This is by far one of the most talked about problem in babies. Cat napping…
Whilst it is totally normal for young babies to wake after just one sleep cycle or less, this can become a habit in later months. Catnapping can become more of an issue beyond three to four months of age when the lack of sleep during the day causes frequent night waking’s, an overall grumpy baby, and exhausted parents.
So what is a cat nap? Technically anything under 45 minutes is classed as a cat nap.
From three months onwards, your baby becomes ready for some consistency with routine, longer awake windows, and lengthier naps. It is not uncommon, however, for catnapping to continue well up to five to six months + of age.
Below are some tips for combatting the catnap (for babies 3 months +):
By having a dark room and using white noise plays a key part in optimising the room environment. It is proven to improve sleep and lengthen nap times as it drowns out external noises like dogs barking, other siblings, household noise, etc.
Keeping your child’s room temperature consistent between 19-22 degrees Celsius and dressing your baby in suitable clothing/layers is imperative for a longer nap. Blankets are not suitable for babies and toddlers, so either swaddle your baby or use sleeping bags. Not only it is safer, it is also easier to keep the temperature consistent as you know they will not be kicking off the blankets.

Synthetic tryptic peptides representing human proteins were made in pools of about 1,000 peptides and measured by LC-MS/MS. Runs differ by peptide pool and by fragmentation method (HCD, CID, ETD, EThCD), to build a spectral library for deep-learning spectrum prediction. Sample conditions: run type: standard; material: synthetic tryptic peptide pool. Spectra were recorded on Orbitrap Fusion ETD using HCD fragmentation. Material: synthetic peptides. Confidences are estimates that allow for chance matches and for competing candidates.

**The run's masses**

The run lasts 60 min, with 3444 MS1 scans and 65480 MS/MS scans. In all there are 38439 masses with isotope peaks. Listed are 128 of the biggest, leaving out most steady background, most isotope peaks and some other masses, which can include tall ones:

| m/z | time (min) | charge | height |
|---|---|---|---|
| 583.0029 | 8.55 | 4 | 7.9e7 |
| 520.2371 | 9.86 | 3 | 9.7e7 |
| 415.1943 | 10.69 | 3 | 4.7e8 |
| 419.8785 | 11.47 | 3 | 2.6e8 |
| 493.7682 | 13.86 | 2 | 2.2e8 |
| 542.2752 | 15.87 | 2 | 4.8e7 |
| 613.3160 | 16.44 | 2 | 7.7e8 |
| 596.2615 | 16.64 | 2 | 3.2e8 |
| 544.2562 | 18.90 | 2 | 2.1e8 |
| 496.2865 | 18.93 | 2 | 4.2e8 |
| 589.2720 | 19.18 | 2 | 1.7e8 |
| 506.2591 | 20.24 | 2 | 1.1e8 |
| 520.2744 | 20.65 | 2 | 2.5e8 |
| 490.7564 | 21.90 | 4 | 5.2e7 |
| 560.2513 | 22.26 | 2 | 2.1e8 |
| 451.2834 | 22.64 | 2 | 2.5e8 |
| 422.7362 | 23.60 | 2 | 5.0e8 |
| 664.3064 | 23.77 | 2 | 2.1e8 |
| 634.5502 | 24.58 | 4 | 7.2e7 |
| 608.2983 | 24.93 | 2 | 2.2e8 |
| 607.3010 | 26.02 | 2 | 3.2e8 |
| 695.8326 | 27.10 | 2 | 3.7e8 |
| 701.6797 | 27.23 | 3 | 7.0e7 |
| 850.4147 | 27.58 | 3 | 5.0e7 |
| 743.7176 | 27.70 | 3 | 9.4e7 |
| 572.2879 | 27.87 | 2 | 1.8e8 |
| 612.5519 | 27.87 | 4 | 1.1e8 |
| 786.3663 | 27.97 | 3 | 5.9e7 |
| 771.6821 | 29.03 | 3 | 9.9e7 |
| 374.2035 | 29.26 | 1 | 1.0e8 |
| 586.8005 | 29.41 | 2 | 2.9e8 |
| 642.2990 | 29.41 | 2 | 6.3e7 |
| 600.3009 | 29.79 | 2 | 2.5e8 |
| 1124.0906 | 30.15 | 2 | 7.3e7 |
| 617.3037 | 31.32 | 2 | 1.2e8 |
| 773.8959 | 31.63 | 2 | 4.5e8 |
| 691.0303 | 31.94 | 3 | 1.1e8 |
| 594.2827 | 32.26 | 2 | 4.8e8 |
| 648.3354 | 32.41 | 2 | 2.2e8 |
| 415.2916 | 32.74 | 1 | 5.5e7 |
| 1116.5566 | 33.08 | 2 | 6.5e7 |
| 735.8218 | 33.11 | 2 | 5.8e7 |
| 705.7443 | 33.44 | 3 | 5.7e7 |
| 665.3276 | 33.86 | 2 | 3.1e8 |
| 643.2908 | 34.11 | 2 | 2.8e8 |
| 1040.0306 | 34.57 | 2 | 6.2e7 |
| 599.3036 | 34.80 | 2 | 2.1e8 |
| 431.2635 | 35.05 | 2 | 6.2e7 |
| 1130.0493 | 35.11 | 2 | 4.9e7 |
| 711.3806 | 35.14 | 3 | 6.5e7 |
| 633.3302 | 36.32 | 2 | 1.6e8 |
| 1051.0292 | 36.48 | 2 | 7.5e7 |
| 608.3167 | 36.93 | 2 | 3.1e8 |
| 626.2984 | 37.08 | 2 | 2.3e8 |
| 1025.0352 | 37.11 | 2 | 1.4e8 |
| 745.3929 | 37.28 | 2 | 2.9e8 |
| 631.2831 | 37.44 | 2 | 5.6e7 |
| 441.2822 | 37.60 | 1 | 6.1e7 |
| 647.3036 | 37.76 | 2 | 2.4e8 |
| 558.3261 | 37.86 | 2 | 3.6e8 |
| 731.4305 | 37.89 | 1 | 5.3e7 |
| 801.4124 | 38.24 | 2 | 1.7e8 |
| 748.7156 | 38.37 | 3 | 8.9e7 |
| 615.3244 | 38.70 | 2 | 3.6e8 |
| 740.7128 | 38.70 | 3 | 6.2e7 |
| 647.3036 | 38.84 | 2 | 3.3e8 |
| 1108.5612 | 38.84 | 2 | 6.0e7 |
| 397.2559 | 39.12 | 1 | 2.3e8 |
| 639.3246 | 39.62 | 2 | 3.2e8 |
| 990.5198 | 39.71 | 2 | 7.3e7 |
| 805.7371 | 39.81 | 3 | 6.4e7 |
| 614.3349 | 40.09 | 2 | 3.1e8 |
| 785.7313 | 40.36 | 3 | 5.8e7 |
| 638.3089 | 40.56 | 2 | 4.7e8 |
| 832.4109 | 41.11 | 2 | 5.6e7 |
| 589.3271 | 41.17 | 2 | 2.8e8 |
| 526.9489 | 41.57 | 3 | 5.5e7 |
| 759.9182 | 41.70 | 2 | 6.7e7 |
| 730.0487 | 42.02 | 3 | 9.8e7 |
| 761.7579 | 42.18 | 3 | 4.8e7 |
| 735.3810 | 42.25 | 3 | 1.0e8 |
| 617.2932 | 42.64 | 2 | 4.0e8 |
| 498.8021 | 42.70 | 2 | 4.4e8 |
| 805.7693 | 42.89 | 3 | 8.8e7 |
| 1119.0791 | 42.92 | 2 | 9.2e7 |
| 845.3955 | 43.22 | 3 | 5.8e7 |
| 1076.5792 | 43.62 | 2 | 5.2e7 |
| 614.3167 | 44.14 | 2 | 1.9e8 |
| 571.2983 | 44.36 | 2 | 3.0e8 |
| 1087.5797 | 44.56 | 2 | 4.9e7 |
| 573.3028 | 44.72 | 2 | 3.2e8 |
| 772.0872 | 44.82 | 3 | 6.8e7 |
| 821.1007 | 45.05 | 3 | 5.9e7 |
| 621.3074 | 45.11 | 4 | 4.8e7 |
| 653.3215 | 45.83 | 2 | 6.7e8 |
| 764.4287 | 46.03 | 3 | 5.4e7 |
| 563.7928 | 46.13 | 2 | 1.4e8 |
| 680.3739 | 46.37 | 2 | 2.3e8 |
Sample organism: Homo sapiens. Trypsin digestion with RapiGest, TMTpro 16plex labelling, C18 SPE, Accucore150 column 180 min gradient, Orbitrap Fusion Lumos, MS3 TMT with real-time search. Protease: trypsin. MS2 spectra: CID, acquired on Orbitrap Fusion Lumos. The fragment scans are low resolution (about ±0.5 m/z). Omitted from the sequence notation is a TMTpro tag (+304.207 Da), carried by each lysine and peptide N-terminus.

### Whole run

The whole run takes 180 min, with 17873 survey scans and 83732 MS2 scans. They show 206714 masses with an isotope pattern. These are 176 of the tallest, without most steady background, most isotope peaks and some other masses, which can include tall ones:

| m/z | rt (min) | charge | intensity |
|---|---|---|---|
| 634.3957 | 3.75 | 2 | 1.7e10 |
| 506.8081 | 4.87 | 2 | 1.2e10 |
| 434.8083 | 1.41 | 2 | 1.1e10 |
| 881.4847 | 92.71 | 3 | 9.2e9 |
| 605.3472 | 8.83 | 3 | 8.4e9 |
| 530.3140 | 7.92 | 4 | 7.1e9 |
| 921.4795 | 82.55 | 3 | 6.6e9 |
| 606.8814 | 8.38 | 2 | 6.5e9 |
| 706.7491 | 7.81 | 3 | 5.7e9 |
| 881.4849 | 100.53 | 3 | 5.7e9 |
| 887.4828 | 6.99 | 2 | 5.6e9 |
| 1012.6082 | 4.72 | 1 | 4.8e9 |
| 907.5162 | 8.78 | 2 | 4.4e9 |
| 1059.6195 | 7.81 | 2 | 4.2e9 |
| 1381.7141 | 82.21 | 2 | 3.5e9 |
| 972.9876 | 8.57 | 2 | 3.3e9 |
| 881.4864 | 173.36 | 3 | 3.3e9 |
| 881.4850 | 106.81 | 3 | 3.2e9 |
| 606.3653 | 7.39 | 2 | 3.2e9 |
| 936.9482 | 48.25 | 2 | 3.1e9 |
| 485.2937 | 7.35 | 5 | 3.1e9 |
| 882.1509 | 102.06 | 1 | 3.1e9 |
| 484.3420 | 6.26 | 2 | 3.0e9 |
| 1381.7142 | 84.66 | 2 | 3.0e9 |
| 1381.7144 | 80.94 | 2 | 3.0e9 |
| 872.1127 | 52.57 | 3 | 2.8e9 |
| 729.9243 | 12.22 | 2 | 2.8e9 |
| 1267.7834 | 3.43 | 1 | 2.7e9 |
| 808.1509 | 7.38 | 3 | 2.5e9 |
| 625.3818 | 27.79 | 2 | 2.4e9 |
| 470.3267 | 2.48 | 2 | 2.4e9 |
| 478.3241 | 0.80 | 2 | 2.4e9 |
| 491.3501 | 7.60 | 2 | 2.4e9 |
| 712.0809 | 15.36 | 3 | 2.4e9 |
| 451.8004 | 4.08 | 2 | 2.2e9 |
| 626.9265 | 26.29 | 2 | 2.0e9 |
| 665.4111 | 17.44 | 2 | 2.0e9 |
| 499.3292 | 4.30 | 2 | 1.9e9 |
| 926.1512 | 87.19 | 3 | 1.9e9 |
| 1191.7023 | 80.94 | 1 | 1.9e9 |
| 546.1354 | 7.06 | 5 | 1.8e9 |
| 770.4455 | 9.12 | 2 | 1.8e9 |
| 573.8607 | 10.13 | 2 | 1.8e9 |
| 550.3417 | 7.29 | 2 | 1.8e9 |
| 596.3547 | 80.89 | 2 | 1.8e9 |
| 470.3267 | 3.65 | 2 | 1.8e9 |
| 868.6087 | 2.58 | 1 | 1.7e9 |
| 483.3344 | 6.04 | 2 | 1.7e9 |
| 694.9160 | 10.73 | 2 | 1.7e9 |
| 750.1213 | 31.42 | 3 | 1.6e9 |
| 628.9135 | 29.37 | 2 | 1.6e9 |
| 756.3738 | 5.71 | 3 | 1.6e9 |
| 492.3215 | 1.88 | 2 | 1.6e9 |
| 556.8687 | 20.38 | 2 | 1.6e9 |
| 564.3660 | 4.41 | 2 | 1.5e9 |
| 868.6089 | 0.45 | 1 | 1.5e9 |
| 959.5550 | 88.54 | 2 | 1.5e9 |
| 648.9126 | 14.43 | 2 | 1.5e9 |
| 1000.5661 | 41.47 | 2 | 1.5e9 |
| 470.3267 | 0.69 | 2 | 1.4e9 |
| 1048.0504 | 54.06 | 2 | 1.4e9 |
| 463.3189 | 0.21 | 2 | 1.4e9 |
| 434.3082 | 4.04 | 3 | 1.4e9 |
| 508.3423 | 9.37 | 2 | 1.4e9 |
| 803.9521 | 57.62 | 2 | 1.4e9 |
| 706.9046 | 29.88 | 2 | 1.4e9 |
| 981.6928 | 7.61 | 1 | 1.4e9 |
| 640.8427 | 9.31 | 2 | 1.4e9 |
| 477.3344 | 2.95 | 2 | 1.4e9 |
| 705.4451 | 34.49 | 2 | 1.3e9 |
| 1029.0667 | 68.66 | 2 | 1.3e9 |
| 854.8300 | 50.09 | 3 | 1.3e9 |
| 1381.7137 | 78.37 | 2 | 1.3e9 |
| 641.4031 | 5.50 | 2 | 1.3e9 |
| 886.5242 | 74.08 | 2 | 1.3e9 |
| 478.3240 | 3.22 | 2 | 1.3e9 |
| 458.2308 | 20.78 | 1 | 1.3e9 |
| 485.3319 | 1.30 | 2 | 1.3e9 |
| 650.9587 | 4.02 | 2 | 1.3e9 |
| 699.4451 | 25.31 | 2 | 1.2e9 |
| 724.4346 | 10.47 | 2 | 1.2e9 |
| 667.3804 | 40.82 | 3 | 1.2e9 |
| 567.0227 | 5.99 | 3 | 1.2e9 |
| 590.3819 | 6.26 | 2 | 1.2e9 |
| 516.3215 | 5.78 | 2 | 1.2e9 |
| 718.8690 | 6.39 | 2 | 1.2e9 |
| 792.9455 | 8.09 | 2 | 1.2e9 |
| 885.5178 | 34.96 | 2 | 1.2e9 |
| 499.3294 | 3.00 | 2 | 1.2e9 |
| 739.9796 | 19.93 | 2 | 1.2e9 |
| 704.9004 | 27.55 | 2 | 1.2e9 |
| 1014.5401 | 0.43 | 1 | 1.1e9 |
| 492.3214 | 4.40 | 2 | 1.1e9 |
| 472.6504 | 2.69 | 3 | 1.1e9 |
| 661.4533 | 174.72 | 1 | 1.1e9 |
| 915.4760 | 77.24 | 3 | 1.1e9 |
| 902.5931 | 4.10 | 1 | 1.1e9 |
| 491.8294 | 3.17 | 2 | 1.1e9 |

Timing is key:
Catnapping can be an indication of an awake time which is too long (over-tired), or too short (under-tired), so try changing the nap time by 15-30 minutes earlier or later (over at least three days) to see if this makes a difference.
Offer a top-up:
Make sure your baby is NOT hungry before a nap or is not due for a feed 30 minutes after falling asleep. I often advise to offer a top-up feed before a nap, to rule out hunger as a cause for catnapping. For babies that don't experience reflux, I recommend offering your baby a top up 15-20 minutes before nap occurs and ensure your little one is engaged with you the whole time to avoid a power nap from happening.
Ensure the focus remains on winding down and not over-stimulating. I recommend that you start preparing your baby for a sleep 5-10 minutes before nap time.
Below is an example of what a Nap Routine might look like:
Ensure the room is set for “nap time” and have the room dark and white noise already on.
Change nappy Read book/cuddle (if desired)
Place your baby in their sleeping bag or swaddle
Place your child in the cot awake
Attempt to put your baby to bed drowsy, but awake, to encourage self-settling.
If your baby has been patted, fed, or rocked to sleep they will require the same process multiple times over in order for them to fall back to sleep so working on self soothing will help improve sleep and lengthen nap time.
Get out in the sunshine in the afternoon as this will help with melatonin production which is the sleep hormone.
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